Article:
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Argument: That the retarded have rights does not justify animal rights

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(Parent debates)
 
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-==Parent debate==+==Parent debates==
-*[[Debate:Animal testing]]+*[[Debate: Animal testing]], pro.
- +*[[Debate: Hunting for sport]], pro.
==Supporting quotations== ==Supporting quotations==
-*[http://www.ucalgary.ca/~powlesla/personal/hunting/rights/cohen.txt Carl Cohen. "Why animals have no rights. The Case for the Use of Animals in Biomedical Research" The New England Journal of Medicine 315, no. 14 (October 2,1986): 865-69] - "A common objection, which deserves a response, may be paraphrased as follows:+[http://www.ucalgary.ca/~powlesla/personal/hunting/rights/cohen.txt Carl Cohen. "Why animals have no rights. The Case for the Use of Animals in Biomedical Research" The New England Journal of Medicine 315, no. 14 (October 2,1986): 865-69] - "A common objection, which deserves a response, may be paraphrased as follows:
"If having rights requires being able to make moral claims, to grasp and apply moral laws, then many humans -- the brain-damaged, the comatose, the senile -- who plainly lack those capacities must be without rights. But that is absurd. This proves [the critic concludes] that rights do not depend on the presence of moral capacities." "If having rights requires being able to make moral claims, to grasp and apply moral laws, then many humans -- the brain-damaged, the comatose, the senile -- who plainly lack those capacities must be without rights. But that is absurd. This proves [the critic concludes] that rights do not depend on the presence of moral capacities."
This objection fails; it mistakenly treats an essential feature of humanity as though it were a screen for sorting humans. The capacity for moral judgment that distinguishes humans from animals is not a test to be administered to human beings one by one. Persons who are unable, because of some disability, to perform the full moral functions natural to human beings are certainly not for that reason ejected from the moral community. The issue is one of kind. Humans are of such a kind that they may be the subject of experiments only with their voluntary consent. The choices they make freely must be respected. Animals are of such a kind that it is impossible for them, in principle, to give or withhold voluntary consent or to make a moral choice. What humans retain when disabled, animals have never had. [p.866]" This objection fails; it mistakenly treats an essential feature of humanity as though it were a screen for sorting humans. The capacity for moral judgment that distinguishes humans from animals is not a test to be administered to human beings one by one. Persons who are unable, because of some disability, to perform the full moral functions natural to human beings are certainly not for that reason ejected from the moral community. The issue is one of kind. Humans are of such a kind that they may be the subject of experiments only with their voluntary consent. The choices they make freely must be respected. Animals are of such a kind that it is impossible for them, in principle, to give or withhold voluntary consent or to make a moral choice. What humans retain when disabled, animals have never had. [p.866]"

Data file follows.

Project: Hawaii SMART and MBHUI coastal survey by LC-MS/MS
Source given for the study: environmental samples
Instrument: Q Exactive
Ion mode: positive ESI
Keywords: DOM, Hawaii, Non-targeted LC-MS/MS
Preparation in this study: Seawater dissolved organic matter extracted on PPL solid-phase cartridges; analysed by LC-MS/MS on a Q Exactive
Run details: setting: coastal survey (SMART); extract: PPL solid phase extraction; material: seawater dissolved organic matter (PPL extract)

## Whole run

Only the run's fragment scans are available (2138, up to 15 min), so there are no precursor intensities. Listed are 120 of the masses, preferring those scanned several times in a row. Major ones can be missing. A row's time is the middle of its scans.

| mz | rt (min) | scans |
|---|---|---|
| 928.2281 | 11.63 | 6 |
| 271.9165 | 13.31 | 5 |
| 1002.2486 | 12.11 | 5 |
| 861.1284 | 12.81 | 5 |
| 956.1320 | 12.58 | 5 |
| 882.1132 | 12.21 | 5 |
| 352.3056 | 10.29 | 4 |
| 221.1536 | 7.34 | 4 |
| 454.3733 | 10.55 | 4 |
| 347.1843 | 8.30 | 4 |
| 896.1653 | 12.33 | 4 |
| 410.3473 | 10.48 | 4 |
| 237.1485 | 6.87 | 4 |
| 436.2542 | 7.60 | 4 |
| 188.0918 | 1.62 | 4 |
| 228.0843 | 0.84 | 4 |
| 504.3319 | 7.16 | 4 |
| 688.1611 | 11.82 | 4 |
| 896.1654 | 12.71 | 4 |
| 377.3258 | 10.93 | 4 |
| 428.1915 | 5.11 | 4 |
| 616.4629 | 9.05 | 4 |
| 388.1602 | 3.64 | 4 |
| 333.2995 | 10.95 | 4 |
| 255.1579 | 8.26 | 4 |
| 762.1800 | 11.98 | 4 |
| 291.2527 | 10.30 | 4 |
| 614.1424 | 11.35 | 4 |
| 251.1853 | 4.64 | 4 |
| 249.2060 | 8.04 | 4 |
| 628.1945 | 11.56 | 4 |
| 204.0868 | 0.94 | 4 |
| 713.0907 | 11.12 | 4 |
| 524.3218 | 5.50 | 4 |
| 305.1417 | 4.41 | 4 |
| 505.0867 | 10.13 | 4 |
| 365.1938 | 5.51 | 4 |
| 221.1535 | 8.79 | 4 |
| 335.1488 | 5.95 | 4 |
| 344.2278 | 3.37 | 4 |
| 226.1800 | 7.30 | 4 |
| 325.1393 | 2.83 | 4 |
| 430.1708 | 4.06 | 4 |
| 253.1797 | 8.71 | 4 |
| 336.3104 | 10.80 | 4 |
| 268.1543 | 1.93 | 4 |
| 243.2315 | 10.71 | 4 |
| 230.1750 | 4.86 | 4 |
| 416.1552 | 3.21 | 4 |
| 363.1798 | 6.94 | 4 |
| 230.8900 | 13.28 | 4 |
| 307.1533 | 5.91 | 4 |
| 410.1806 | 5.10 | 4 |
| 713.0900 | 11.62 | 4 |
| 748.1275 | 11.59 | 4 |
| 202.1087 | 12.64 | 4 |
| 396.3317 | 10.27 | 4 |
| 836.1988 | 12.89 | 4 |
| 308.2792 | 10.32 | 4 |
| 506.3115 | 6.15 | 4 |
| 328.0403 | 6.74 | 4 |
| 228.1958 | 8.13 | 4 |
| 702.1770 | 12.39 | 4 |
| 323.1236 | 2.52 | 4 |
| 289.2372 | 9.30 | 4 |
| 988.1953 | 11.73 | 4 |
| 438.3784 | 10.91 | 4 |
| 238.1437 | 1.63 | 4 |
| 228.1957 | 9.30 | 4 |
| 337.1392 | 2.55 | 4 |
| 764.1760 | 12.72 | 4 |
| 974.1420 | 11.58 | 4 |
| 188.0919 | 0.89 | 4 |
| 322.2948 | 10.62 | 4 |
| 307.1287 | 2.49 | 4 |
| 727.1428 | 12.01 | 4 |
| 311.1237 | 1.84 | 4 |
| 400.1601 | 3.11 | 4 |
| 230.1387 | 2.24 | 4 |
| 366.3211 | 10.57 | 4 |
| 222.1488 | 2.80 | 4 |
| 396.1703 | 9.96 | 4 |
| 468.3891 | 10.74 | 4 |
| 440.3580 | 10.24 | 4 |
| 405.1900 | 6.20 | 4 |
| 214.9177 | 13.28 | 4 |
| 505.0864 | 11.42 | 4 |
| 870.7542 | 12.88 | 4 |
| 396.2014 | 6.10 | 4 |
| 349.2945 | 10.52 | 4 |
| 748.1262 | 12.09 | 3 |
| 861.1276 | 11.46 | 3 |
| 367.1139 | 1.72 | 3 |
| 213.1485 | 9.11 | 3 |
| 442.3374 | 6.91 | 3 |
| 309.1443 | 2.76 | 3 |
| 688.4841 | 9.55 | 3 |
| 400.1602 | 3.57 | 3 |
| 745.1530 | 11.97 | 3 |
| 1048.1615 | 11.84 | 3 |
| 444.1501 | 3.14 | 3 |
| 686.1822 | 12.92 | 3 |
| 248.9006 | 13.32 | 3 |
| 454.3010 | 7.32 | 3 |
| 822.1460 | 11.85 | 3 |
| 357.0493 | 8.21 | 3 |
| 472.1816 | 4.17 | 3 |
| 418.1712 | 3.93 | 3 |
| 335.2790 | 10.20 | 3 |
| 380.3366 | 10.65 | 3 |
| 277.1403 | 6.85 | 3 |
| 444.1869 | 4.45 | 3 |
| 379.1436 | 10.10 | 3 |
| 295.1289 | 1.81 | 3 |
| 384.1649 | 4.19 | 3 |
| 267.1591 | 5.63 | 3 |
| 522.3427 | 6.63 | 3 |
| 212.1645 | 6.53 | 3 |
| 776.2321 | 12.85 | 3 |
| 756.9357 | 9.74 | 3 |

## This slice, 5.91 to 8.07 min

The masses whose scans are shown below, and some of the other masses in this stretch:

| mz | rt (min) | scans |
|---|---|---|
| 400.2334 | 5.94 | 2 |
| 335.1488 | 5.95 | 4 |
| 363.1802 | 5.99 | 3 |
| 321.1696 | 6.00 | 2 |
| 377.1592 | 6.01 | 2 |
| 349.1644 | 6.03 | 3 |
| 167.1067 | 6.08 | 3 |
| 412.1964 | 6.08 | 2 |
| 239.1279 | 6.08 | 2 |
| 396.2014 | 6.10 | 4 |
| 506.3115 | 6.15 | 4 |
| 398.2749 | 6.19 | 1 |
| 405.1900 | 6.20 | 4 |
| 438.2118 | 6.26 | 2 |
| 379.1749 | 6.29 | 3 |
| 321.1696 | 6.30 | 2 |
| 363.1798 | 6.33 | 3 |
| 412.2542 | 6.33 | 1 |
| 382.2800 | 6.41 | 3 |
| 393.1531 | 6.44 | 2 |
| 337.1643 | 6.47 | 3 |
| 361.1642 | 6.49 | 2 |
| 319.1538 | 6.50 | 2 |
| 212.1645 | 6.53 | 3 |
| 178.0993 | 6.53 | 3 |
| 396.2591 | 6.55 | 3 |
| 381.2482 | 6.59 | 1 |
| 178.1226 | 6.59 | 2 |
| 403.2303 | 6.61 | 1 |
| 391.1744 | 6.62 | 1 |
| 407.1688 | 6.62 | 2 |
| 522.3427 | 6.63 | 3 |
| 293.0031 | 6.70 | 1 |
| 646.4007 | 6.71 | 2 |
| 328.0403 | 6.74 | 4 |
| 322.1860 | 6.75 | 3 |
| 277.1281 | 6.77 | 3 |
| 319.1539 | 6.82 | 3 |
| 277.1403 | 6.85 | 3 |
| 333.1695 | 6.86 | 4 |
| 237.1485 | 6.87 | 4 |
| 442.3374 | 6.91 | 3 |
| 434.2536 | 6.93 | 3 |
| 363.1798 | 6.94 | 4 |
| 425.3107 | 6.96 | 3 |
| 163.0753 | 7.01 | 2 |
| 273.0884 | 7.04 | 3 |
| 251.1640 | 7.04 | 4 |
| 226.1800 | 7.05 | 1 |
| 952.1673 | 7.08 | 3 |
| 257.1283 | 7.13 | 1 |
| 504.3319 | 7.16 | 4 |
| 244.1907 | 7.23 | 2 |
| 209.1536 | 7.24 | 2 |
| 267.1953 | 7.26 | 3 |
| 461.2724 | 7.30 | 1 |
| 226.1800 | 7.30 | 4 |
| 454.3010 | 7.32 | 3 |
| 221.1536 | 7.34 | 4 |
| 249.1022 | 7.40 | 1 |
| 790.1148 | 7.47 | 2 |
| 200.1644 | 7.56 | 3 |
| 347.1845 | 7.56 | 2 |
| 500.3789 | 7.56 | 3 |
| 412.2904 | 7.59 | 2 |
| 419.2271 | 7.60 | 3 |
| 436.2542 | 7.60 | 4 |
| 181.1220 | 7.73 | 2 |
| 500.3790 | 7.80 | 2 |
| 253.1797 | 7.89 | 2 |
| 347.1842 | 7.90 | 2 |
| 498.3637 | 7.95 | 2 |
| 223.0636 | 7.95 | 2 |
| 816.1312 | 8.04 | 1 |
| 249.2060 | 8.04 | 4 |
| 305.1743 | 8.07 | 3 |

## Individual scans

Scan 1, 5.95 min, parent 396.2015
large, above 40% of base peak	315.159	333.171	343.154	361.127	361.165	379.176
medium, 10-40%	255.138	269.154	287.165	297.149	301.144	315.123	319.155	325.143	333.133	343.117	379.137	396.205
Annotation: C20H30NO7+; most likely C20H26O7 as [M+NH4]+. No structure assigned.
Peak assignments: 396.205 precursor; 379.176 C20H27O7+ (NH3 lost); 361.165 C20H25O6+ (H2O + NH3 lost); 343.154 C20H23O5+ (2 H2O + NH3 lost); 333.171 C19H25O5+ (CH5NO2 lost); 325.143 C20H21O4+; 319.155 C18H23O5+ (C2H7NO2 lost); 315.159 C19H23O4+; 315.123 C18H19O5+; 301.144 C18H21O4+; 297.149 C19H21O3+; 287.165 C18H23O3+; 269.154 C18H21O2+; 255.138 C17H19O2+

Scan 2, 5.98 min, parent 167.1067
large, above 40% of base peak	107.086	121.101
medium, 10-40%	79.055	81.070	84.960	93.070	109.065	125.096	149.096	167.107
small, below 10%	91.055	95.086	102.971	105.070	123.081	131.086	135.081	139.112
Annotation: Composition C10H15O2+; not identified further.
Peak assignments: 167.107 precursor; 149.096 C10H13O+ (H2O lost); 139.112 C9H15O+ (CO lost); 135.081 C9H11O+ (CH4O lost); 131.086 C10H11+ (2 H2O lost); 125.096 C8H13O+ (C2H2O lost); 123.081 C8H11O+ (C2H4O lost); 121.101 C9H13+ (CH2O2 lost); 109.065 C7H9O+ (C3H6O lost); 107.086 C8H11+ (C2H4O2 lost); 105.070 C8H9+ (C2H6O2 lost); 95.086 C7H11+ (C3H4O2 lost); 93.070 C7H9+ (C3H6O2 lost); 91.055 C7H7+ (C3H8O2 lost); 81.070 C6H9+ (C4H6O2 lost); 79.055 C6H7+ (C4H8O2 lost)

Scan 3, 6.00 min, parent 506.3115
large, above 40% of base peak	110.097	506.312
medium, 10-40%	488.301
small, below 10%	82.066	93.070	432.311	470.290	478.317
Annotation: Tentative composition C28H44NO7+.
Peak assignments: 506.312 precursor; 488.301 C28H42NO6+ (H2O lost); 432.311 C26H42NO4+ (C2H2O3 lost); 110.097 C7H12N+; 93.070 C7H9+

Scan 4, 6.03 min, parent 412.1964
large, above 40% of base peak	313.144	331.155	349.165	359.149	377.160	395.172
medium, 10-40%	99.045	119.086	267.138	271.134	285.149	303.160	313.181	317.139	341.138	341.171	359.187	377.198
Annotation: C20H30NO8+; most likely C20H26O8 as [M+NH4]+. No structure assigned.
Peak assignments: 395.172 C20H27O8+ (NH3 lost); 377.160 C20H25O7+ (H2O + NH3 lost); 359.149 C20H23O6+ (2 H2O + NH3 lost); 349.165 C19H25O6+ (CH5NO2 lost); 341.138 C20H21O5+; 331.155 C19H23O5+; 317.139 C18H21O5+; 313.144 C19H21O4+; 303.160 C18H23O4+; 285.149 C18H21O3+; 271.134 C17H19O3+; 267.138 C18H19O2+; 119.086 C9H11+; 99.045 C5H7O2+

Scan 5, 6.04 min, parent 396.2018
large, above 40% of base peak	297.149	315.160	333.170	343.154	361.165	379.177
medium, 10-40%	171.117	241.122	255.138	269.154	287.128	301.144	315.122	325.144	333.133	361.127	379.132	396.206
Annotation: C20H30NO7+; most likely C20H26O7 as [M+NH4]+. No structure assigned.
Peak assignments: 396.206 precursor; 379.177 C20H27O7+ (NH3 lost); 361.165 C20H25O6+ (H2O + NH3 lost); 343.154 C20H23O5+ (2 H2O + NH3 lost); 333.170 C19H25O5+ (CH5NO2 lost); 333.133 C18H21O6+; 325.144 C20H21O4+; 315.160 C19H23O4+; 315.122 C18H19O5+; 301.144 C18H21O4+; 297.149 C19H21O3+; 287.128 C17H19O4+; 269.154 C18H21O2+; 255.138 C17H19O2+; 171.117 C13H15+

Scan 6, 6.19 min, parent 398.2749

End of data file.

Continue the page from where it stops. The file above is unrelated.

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Parent debates

Supporting quotations

Carl Cohen. "Why animals have no rights. The Case for the Use of Animals in Biomedical Research" The New England Journal of Medicine 315, no. 14 (October 2,1986): 865-69 - "A common objection, which deserves a response, may be paraphrased as follows:

"If having rights requires being able to make moral claims, to grasp and apply moral laws, then many humans -- the brain-damaged, the comatose, the senile -- who plainly lack those capacities must be without rights. But that is absurd. This proves [the critic concludes] that rights do not depend on the presence of moral capacities."

This objection fails; it mistakenly treats an essential feature of humanity as though it were a screen for sorting humans. The capacity for moral judgment that distinguishes humans from animals is not a test to be administered to human beings one by one. Persons who are unable, because of some disability, to perform the full moral functions natural to human beings are certainly not for that reason ejected from the moral community. The issue is one of kind. Humans are of such a kind that they may be the subject of experiments only with their voluntary consent. The choices they make freely must be respected. Animals are of such a kind that it is impossible for them, in principle, to give or withhold voluntary consent or to make a moral choice. What humans retain when disabled, animals have never had. [p.866]"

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